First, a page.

Buying beats renting after 3.5 years in Washington metro region

A new report shows that buying makes better sense financially than renting in the Washington area as long as you plan to stay in the home an average of 3.5 years.


A for-sale sign is displayed outside of a home. (Jim R. Bounds/Bloomberg)

The real estate company looked beyond the usual price-to-rent ratio and included costs associated with buying such as down payment, mortgage vs. rental payments, transaction costs, property taxes, utilities, maintenance costs and tax deductions. It also adjusted for inflation, forecasted home value and rental price appreciation.

For most of the United States, it made more sense to buy rather than rent if you planned to stay in a home at least three years.

“Across most of the country, historic levels of affordability make buying a home a better decision than ever, especially considering rents have risen more than 5 percent over the past year,” said Stan Humphries, Zillow chief economist.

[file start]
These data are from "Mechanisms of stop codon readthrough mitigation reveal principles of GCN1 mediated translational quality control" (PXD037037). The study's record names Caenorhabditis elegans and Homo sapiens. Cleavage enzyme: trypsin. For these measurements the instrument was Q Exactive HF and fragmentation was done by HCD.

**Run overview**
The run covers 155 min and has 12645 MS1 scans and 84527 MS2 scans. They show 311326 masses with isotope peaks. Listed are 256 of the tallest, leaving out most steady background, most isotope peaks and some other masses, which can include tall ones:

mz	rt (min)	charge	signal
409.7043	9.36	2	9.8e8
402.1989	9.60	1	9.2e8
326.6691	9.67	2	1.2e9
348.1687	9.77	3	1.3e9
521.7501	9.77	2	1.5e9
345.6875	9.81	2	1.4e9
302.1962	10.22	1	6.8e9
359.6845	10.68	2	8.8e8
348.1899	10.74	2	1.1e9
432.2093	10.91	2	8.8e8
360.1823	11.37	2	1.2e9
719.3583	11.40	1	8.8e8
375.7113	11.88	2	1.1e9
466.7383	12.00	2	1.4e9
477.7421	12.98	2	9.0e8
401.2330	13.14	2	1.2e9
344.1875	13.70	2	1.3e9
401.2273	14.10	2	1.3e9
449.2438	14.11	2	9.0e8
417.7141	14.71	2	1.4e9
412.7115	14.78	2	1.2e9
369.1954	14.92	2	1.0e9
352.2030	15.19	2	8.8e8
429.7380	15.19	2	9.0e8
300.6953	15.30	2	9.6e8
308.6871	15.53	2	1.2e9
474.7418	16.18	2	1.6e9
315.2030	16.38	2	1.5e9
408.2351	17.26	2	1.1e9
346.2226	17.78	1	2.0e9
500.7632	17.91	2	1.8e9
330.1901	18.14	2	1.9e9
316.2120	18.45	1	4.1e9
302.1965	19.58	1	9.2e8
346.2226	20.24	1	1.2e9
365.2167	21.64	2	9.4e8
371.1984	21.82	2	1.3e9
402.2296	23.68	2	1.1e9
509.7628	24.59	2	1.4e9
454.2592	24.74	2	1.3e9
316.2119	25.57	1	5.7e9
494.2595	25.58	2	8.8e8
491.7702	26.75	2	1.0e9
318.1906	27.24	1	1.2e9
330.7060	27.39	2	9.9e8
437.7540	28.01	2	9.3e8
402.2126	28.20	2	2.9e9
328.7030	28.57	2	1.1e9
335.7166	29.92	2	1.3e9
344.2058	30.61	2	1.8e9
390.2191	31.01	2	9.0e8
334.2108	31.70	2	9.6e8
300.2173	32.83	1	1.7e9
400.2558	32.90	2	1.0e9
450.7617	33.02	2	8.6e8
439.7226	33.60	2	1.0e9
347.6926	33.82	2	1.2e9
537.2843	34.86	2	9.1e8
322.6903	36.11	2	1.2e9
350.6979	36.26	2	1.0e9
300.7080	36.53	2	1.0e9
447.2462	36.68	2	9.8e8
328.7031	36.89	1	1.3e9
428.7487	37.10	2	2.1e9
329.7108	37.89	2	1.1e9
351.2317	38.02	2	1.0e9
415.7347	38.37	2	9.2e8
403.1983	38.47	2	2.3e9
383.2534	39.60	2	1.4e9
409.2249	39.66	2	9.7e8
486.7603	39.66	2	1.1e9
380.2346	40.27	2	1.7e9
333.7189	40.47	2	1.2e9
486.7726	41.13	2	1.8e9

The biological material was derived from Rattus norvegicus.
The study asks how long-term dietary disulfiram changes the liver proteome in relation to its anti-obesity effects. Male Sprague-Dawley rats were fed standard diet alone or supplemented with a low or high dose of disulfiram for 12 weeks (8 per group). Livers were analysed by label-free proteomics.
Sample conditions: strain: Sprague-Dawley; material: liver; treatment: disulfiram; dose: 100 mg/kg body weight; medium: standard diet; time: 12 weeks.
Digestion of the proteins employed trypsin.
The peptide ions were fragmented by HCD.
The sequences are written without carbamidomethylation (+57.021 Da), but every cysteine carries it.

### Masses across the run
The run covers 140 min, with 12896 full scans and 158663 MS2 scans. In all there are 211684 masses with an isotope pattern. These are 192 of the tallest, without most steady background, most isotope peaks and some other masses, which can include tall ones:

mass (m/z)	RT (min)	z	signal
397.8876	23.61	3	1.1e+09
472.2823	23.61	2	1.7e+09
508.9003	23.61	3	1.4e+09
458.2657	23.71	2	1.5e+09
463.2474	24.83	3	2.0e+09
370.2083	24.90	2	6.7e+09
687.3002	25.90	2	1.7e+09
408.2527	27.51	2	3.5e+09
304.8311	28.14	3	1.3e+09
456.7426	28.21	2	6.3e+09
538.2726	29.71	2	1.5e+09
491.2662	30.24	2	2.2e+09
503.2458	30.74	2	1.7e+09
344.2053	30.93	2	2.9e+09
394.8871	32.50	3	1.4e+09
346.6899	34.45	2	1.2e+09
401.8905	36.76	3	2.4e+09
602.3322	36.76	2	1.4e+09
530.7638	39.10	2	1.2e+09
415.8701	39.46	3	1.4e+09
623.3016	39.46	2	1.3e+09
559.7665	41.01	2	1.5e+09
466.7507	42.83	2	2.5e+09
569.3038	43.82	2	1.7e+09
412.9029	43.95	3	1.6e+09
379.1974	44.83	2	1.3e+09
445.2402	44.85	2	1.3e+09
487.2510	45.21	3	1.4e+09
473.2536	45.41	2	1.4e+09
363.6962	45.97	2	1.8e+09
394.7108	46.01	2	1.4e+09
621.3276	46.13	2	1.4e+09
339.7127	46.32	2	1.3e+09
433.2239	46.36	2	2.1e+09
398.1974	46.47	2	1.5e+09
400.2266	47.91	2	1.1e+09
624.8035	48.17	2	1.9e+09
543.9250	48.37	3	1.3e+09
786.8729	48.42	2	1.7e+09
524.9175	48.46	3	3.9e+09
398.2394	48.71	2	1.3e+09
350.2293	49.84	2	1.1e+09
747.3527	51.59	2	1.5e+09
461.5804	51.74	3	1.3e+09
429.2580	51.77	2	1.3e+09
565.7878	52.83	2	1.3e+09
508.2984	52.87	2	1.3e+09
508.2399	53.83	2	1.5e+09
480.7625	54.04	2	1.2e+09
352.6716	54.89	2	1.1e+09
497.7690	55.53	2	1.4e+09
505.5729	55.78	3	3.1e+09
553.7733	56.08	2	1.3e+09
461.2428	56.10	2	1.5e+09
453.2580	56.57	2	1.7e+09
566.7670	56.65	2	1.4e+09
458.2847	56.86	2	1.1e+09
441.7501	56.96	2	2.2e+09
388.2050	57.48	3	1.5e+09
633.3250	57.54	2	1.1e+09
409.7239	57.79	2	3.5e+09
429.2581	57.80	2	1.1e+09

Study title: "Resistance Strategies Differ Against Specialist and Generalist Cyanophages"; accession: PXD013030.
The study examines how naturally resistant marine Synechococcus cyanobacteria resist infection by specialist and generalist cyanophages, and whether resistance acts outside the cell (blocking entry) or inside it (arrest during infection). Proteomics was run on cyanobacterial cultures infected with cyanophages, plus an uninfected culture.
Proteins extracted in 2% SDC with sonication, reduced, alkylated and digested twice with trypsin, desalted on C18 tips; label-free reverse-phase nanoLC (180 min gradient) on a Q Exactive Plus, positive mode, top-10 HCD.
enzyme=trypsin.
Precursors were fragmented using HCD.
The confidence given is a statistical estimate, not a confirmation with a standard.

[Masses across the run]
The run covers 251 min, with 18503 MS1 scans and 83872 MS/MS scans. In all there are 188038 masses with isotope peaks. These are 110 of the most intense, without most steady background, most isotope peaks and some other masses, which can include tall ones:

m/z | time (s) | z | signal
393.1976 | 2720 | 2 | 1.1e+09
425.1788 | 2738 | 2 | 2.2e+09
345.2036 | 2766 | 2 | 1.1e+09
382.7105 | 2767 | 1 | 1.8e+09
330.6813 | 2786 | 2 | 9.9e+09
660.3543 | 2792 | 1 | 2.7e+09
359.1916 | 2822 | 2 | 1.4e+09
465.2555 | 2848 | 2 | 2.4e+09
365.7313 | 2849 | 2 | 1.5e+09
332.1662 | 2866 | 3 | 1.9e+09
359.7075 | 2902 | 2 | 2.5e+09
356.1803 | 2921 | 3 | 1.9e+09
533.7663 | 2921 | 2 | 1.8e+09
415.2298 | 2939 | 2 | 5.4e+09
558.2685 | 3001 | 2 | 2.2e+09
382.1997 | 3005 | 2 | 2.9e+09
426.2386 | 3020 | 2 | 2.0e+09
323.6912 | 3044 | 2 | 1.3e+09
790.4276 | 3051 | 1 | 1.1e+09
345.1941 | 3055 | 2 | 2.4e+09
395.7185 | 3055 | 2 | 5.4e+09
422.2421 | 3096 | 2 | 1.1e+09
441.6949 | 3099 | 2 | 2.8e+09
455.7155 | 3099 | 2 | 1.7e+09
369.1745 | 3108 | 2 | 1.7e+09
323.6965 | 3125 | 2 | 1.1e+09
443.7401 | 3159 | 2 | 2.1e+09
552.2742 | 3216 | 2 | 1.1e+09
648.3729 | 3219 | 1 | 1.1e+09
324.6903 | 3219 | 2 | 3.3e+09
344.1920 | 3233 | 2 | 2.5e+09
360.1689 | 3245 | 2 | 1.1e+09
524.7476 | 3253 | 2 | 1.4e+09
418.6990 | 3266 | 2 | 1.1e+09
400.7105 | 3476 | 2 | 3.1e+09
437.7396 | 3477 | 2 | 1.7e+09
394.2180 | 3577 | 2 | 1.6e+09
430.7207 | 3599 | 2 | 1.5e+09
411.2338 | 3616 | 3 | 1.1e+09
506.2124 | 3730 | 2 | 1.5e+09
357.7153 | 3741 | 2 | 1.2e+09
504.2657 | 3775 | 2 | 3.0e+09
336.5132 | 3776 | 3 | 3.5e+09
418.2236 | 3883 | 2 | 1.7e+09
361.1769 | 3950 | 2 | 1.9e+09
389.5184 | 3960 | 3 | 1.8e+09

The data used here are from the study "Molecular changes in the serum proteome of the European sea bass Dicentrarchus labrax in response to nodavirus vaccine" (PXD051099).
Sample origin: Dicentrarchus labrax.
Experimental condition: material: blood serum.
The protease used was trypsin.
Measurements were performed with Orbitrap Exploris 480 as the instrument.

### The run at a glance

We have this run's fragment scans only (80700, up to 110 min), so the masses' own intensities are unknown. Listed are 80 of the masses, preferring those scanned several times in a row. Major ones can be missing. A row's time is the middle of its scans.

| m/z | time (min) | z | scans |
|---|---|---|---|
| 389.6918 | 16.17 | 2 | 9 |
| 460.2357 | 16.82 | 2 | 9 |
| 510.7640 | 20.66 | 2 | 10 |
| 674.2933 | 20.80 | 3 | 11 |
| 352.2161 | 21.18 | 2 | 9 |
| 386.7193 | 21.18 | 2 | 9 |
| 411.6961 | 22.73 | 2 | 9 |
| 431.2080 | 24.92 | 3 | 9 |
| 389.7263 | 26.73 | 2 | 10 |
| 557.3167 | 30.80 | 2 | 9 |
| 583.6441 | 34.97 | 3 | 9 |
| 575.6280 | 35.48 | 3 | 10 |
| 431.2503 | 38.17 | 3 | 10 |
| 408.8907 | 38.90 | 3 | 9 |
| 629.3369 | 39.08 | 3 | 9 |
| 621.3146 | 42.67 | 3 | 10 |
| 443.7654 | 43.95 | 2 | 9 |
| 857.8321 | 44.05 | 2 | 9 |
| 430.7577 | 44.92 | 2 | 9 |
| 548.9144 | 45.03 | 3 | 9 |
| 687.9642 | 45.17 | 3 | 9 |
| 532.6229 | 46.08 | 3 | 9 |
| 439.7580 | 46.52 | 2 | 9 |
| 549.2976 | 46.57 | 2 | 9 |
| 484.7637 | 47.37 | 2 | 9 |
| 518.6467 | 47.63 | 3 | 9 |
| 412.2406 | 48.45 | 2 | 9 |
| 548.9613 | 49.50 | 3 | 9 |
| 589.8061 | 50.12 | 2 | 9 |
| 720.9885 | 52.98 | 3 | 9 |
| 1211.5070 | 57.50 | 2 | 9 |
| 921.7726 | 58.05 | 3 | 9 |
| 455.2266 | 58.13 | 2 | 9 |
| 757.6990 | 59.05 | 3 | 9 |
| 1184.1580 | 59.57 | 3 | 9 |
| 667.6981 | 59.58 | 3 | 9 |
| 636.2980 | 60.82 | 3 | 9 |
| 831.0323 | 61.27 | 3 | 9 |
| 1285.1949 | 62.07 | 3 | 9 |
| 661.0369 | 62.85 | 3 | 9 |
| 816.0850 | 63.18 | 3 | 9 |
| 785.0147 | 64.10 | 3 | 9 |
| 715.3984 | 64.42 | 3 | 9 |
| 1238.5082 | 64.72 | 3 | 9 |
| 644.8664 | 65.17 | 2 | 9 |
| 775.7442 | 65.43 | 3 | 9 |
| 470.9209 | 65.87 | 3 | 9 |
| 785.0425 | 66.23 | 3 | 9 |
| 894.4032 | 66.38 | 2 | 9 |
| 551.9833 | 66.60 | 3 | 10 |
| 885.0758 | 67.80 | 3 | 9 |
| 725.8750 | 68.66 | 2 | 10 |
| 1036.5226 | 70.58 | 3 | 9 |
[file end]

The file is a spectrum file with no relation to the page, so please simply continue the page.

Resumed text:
In the Washington metro area, the amount of time varies depending on where you live.

A homeowner in Forest Heights in Prince George’s County would break even after just 1.3 years, while a homeowner in Chevy Chase Village in Montgomery County wouldn’t break even until 9.5 years. 

A homeowner in Manassas in Prince William County would break even after 2.9 years, while a homeowner in McLean in Fairfax County would break even after 7.6 years.

A homeowner in the District would break even after 4.5 years.

 

Kathy Orton is a reporter and Web editor for the Real Estate section. She covers the Washington metropolitan area housing market.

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